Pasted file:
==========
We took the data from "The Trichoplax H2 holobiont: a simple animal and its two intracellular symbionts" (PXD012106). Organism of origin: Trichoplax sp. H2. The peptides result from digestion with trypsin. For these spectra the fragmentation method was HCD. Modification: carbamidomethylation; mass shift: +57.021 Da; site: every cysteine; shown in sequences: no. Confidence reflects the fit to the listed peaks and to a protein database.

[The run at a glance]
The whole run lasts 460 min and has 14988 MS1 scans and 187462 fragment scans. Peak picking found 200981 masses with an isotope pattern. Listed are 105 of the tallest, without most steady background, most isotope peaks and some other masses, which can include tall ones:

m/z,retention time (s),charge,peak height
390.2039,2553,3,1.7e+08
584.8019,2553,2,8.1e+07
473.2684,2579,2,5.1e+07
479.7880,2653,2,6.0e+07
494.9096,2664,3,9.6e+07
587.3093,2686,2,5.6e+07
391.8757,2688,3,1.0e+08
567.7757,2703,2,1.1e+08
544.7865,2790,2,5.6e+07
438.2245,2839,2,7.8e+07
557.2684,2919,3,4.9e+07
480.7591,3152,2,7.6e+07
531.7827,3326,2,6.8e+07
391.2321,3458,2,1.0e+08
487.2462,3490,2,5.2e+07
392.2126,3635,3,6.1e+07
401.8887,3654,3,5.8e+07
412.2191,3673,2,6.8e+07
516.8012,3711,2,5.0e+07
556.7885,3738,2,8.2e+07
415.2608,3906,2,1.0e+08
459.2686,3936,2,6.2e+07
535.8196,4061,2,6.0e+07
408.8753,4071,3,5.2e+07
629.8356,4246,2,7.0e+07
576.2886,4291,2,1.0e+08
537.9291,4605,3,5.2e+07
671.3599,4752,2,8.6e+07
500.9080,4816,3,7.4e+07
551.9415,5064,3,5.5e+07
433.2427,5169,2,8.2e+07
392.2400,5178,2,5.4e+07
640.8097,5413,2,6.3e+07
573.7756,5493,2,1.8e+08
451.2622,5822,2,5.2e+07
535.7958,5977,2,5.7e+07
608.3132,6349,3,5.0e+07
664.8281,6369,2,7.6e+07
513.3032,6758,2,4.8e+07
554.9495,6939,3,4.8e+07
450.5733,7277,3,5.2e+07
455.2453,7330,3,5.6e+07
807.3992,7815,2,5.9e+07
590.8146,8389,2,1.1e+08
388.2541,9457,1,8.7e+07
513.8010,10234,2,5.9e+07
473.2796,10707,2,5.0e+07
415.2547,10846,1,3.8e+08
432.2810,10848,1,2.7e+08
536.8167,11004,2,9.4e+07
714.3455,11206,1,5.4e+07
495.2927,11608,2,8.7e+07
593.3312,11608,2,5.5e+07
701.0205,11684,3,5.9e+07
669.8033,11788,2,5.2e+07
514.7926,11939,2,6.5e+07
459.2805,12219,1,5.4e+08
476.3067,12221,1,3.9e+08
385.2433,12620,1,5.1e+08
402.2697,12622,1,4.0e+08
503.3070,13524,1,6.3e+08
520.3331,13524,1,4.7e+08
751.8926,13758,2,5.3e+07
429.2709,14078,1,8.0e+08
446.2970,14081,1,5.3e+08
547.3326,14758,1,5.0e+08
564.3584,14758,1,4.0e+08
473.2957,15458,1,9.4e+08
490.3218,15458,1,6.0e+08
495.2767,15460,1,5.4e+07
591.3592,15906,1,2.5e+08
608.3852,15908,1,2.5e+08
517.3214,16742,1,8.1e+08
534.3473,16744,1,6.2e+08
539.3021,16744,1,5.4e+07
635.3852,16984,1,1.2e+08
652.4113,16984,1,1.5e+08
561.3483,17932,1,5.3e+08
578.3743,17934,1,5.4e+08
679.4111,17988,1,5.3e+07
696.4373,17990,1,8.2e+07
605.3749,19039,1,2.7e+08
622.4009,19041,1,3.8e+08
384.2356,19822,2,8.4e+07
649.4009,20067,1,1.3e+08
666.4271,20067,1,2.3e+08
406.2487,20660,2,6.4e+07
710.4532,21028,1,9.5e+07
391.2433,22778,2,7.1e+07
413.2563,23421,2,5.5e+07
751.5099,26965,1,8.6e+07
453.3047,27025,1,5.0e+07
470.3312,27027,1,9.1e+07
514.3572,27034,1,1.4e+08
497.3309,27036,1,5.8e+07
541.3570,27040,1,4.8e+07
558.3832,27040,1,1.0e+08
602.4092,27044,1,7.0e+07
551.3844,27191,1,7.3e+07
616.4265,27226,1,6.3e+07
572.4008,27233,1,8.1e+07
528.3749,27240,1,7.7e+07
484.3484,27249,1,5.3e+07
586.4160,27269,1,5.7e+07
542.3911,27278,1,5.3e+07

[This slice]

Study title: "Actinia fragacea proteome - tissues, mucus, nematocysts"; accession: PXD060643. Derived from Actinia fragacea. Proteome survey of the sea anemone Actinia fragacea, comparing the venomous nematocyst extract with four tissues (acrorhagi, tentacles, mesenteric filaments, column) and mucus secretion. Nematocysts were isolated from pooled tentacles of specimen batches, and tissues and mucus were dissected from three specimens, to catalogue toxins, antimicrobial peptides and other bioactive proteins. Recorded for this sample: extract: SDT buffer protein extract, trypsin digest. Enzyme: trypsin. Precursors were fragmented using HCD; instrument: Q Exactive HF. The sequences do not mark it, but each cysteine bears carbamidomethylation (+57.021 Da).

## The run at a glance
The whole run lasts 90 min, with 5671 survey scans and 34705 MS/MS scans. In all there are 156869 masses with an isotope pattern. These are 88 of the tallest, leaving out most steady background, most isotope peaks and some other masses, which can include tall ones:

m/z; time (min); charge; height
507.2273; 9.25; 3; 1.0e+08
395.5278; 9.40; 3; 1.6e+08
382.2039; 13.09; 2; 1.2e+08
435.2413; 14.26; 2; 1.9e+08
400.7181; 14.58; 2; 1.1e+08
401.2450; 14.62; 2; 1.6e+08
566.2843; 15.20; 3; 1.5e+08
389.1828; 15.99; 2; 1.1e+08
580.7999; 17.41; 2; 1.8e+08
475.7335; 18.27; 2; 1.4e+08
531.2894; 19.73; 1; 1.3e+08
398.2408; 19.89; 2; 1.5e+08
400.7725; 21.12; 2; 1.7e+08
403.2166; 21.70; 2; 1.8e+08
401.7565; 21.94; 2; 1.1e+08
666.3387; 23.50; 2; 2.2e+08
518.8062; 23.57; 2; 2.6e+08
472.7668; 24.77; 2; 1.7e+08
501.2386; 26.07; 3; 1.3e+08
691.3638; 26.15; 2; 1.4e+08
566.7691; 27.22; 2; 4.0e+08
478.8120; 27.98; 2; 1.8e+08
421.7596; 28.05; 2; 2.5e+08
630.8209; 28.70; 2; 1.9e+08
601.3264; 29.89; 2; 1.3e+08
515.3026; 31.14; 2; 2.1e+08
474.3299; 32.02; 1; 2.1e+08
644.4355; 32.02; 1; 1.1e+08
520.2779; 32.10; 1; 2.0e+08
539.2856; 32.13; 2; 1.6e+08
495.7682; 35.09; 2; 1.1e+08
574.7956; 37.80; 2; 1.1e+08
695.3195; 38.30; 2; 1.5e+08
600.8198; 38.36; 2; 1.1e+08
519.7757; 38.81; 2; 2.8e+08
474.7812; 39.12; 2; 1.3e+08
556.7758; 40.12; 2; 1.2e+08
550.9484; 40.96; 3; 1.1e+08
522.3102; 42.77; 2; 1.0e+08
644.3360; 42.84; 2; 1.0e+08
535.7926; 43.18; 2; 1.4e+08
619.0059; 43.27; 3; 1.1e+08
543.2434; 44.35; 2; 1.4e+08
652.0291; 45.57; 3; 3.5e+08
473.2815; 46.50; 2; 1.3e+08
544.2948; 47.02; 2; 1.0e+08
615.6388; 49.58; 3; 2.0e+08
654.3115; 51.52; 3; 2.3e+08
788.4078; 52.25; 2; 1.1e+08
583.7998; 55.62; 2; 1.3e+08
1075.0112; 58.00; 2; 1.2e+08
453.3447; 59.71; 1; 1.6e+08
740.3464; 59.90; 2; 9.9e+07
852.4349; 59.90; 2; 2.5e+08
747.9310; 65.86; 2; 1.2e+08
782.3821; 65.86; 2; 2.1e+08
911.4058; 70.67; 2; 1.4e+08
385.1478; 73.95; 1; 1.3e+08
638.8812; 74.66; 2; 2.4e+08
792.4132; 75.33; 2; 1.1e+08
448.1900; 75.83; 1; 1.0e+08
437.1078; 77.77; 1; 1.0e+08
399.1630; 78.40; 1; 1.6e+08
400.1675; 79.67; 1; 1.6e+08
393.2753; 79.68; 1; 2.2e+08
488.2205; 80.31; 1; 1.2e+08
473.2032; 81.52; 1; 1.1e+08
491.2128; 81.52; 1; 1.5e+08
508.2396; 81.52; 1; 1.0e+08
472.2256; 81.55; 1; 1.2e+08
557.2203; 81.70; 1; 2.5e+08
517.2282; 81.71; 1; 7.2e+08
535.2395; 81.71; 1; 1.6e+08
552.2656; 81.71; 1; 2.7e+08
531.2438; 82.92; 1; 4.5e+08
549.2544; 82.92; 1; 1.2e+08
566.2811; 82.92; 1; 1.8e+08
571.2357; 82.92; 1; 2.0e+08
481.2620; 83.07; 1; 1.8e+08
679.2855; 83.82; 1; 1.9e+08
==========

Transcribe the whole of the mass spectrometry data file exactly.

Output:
We took the data from "The Trichoplax H2 holobiont: a simple animal and its two intracellular symbionts" (PXD012106). Organism of origin: Trichoplax sp. H2. The peptides result from digestion with trypsin. For these spectra the fragmentation method was HCD. Modification: carbamidomethylation; mass shift: +57.021 Da; site: every cysteine; shown in sequences: no. Confidence reflects the fit to the listed peaks and to a protein database.

[The run at a glance]
The whole run lasts 460 min and has 14988 MS1 scans and 187462 fragment scans. Peak picking found 200981 masses with an isotope pattern. Listed are 105 of the tallest, without most steady background, most isotope peaks and some other masses, which can include tall ones:

m/z,retention time (s),charge,peak height
390.2039,2553,3,1.7e+08
584.8019,2553,2,8.1e+07
473.2684,2579,2,5.1e+07
479.7880,2653,2,6.0e+07
494.9096,2664,3,9.6e+07
587.3093,2686,2,5.6e+07
391.8757,2688,3,1.0e+08
567.7757,2703,2,1.1e+08
544.7865,2790,2,5.6e+07
438.2245,2839,2,7.8e+07
557.2684,2919,3,4.9e+07
480.7591,3152,2,7.6e+07
531.7827,3326,2,6.8e+07
391.2321,3458,2,1.0e+08
487.2462,3490,2,5.2e+07
392.2126,3635,3,6.1e+07
401.8887,3654,3,5.8e+07
412.2191,3673,2,6.8e+07
516.8012,3711,2,5.0e+07
556.7885,3738,2,8.2e+07
415.2608,3906,2,1.0e+08
459.2686,3936,2,6.2e+07
535.8196,4061,2,6.0e+07
408.8753,4071,3,5.2e+07
629.8356,4246,2,7.0e+07
576.2886,4291,2,1.0e+08
537.9291,4605,3,5.2e+07
671.3599,4752,2,8.6e+07
500.9080,4816,3,7.4e+07
551.9415,5064,3,5.5e+07
433.2427,5169,2,8.2e+07
392.2400,5178,2,5.4e+07
640.8097,5413,2,6.3e+07
573.7756,5493,2,1.8e+08
451.2622,5822,2,5.2e+07
535.7958,5977,2,5.7e+07
608.3132,6349,3,5.0e+07
664.8281,6369,2,7.6e+07
513.3032,6758,2,4.8e+07
554.9495,6939,3,4.8e+07
450.5733,7277,3,5.2e+07
455.2453,7330,3,5.6e+07
807.3992,7815,2,5.9e+07
590.8146,8389,2,1.1e+08
388.2541,9457,1,8.7e+07
513.8010,10234,2,5.9e+07
473.2796,10707,2,5.0e+07
415.2547,10846,1,3.8e+08
432.2810,10848,1,2.7e+08
536.8167,11004,2,9.4e+07
714.3455,11206,1,5.4e+07
495.2927,11608,2,8.7e+07
593.3312,11608,2,5.5e+07
701.0205,11684,3,5.9e+07
669.8033,11788,2,5.2e+07
514.7926,11939,2,6.5e+07
459.2805,12219,1,5.4e+08
476.3067,12221,1,3.9e+08
385.2433,12620,1,5.1e+08
402.2697,12622,1,4.0e+08
503.3070,13524,1,6.3e+08
520.3331,13524,1,4.7e+08
751.8926,13758,2,5.3e+07
429.2709,14078,1,8.0e+08
446.2970,14081,1,5.3e+08
547.3326,14758,1,5.0e+08
564.3584,14758,1,4.0e+08
473.2957,15458,1,9.4e+08
490.3218,15458,1,6.0e+08
495.2767,15460,1,5.4e+07
591.3592,15906,1,2.5e+08
608.3852,15908,1,2.5e+08
517.3214,16742,1,8.1e+08
534.3473,16744,1,6.2e+08
539.3021,16744,1,5.4e+07
635.3852,16984,1,1.2e+08
652.4113,16984,1,1.5e+08
561.3483,17932,1,5.3e+08
578.3743,17934,1,5.4e+08
679.4111,17988,1,5.3e+07
696.4373,17990,1,8.2e+07
605.3749,19039,1,2.7e+08
622.4009,19041,1,3.8e+08
384.2356,19822,2,8.4e+07
649.4009,20067,1,1.3e+08
666.4271,20067,1,2.3e+08
406.2487,20660,2,6.4e+07
710.4532,21028,1,9.5e+07
391.2433,22778,2,7.1e+07
413.2563,23421,2,5.5e+07
751.5099,26965,1,8.6e+07
453.3047,27025,1,5.0e+07
470.3312,27027,1,9.1e+07
514.3572,27034,1,1.4e+08
497.3309,27036,1,5.8e+07
541.3570,27040,1,4.8e+07
558.3832,27040,1,1.0e+08
602.4092,27044,1,7.0e+07
551.3844,27191,1,7.3e+07
616.4265,27226,1,6.3e+07
572.4008,27233,1,8.1e+07
528.3749,27240,1,7.7e+07
484.3484,27249,1,5.3e+07
586.4160,27269,1,5.7e+07
542.3911,27278,1,5.3e+07

[This slice]

Study title: "Actinia fragacea proteome - tissues, mucus, nematocysts"; accession: PXD060643. Derived from Actinia fragacea. Proteome survey of the sea anemone Actinia fragacea, comparing the venomous nematocyst extract with four tissues (acrorhagi, tentacles, mesenteric filaments, column) and mucus secretion. Nematocysts were isolated from pooled tentacles of specimen batches, and tissues and mucus were dissected from three specimens, to catalogue toxins, antimicrobial peptides and other bioactive proteins. Recorded for this sample: extract: SDT buffer protein extract, trypsin digest. Enzyme: trypsin. Precursors were fragmented using HCD; instrument: Q Exactive HF. The sequences do not mark it, but each cysteine bears carbamidomethylation (+57.021 Da).

## The run at a glance
The whole run lasts 90 min, with 5671 survey scans and 34705 MS/MS scans. In all there are 156869 masses with an isotope pattern. These are 88 of the tallest, leaving out most steady background, most isotope peaks and some other masses, which can include tall ones:

m/z; time (min); charge; height
507.2273; 9.25; 3; 1.0e+08
395.5278; 9.40; 3; 1.6e+08
382.2039; 13.09; 2; 1.2e+08
435.2413; 14.26; 2; 1.9e+08
400.7181; 14.58; 2; 1.1e+08
401.2450; 14.62; 2; 1.6e+08
566.2843; 15.20; 3; 1.5e+08
389.1828; 15.99; 2; 1.1e+08
580.7999; 17.41; 2; 1.8e+08
475.7335; 18.27; 2; 1.4e+08
531.2894; 19.73; 1; 1.3e+08
398.2408; 19.89; 2; 1.5e+08
400.7725; 21.12; 2; 1.7e+08
403.2166; 21.70; 2; 1.8e+08
401.7565; 21.94; 2; 1.1e+08
666.3387; 23.50; 2; 2.2e+08
518.8062; 23.57; 2; 2.6e+08
472.7668; 24.77; 2; 1.7e+08
501.2386; 26.07; 3; 1.3e+08
691.3638; 26.15; 2; 1.4e+08
566.7691; 27.22; 2; 4.0e+08
478.8120; 27.98; 2; 1.8e+08
421.7596; 28.05; 2; 2.5e+08
630.8209; 28.70; 2; 1.9e+08
601.3264; 29.89; 2; 1.3e+08
515.3026; 31.14; 2; 2.1e+08
474.3299; 32.02; 1; 2.1e+08
644.4355; 32.02; 1; 1.1e+08
520.2779; 32.10; 1; 2.0e+08
539.2856; 32.13; 2; 1.6e+08
495.7682; 35.09; 2; 1.1e+08
574.7956; 37.80; 2; 1.1e+08
695.3195; 38.30; 2; 1.5e+08
600.8198; 38.36; 2; 1.1e+08
519.7757; 38.81; 2; 2.8e+08
474.7812; 39.12; 2; 1.3e+08
556.7758; 40.12; 2; 1.2e+08
550.9484; 40.96; 3; 1.1e+08
522.3102; 42.77; 2; 1.0e+08
644.3360; 42.84; 2; 1.0e+08
535.7926; 43.18; 2; 1.4e+08
619.0059; 43.27; 3; 1.1e+08
543.2434; 44.35; 2; 1.4e+08
652.0291; 45.57; 3; 3.5e+08
473.2815; 46.50; 2; 1.3e+08
544.2948; 47.02; 2; 1.0e+08
615.6388; 49.58; 3; 2.0e+08
654.3115; 51.52; 3; 2.3e+08
788.4078; 52.25; 2; 1.1e+08
583.7998; 55.62; 2; 1.3e+08
1075.0112; 58.00; 2; 1.2e+08
453.3447; 59.71; 1; 1.6e+08
740.3464; 59.90; 2; 9.9e+07
852.4349; 59.90; 2; 2.5e+08
747.9310; 65.86; 2; 1.2e+08
782.3821; 65.86; 2; 2.1e+08
911.4058; 70.67; 2; 1.4e+08
385.1478; 73.95; 1; 1.3e+08
638.8812; 74.66; 2; 2.4e+08
792.4132; 75.33; 2; 1.1e+08
448.1900; 75.83; 1; 1.0e+08
437.1078; 77.77; 1; 1.0e+08
399.1630; 78.40; 1; 1.6e+08
400.1675; 79.67; 1; 1.6e+08
393.2753; 79.68; 1; 2.2e+08
488.2205; 80.31; 1; 1.2e+08
473.2032; 81.52; 1; 1.1e+08
491.2128; 81.52; 1; 1.5e+08
508.2396; 81.52; 1; 1.0e+08
472.2256; 81.55; 1; 1.2e+08
557.2203; 81.70; 1; 2.5e+08
517.2282; 81.71; 1; 7.2e+08
535.2395; 81.71; 1; 1.6e+08
552.2656; 81.71; 1; 2.7e+08
531.2438; 82.92; 1; 4.5e+08
549.2544; 82.92; 1; 1.2e+08
566.2811; 82.92; 1; 1.8e+08
571.2357; 82.92; 1; 2.0e+08
481.2620; 83.07; 1; 1.8e+08
679.2855; 83.82; 1; 1.9e+08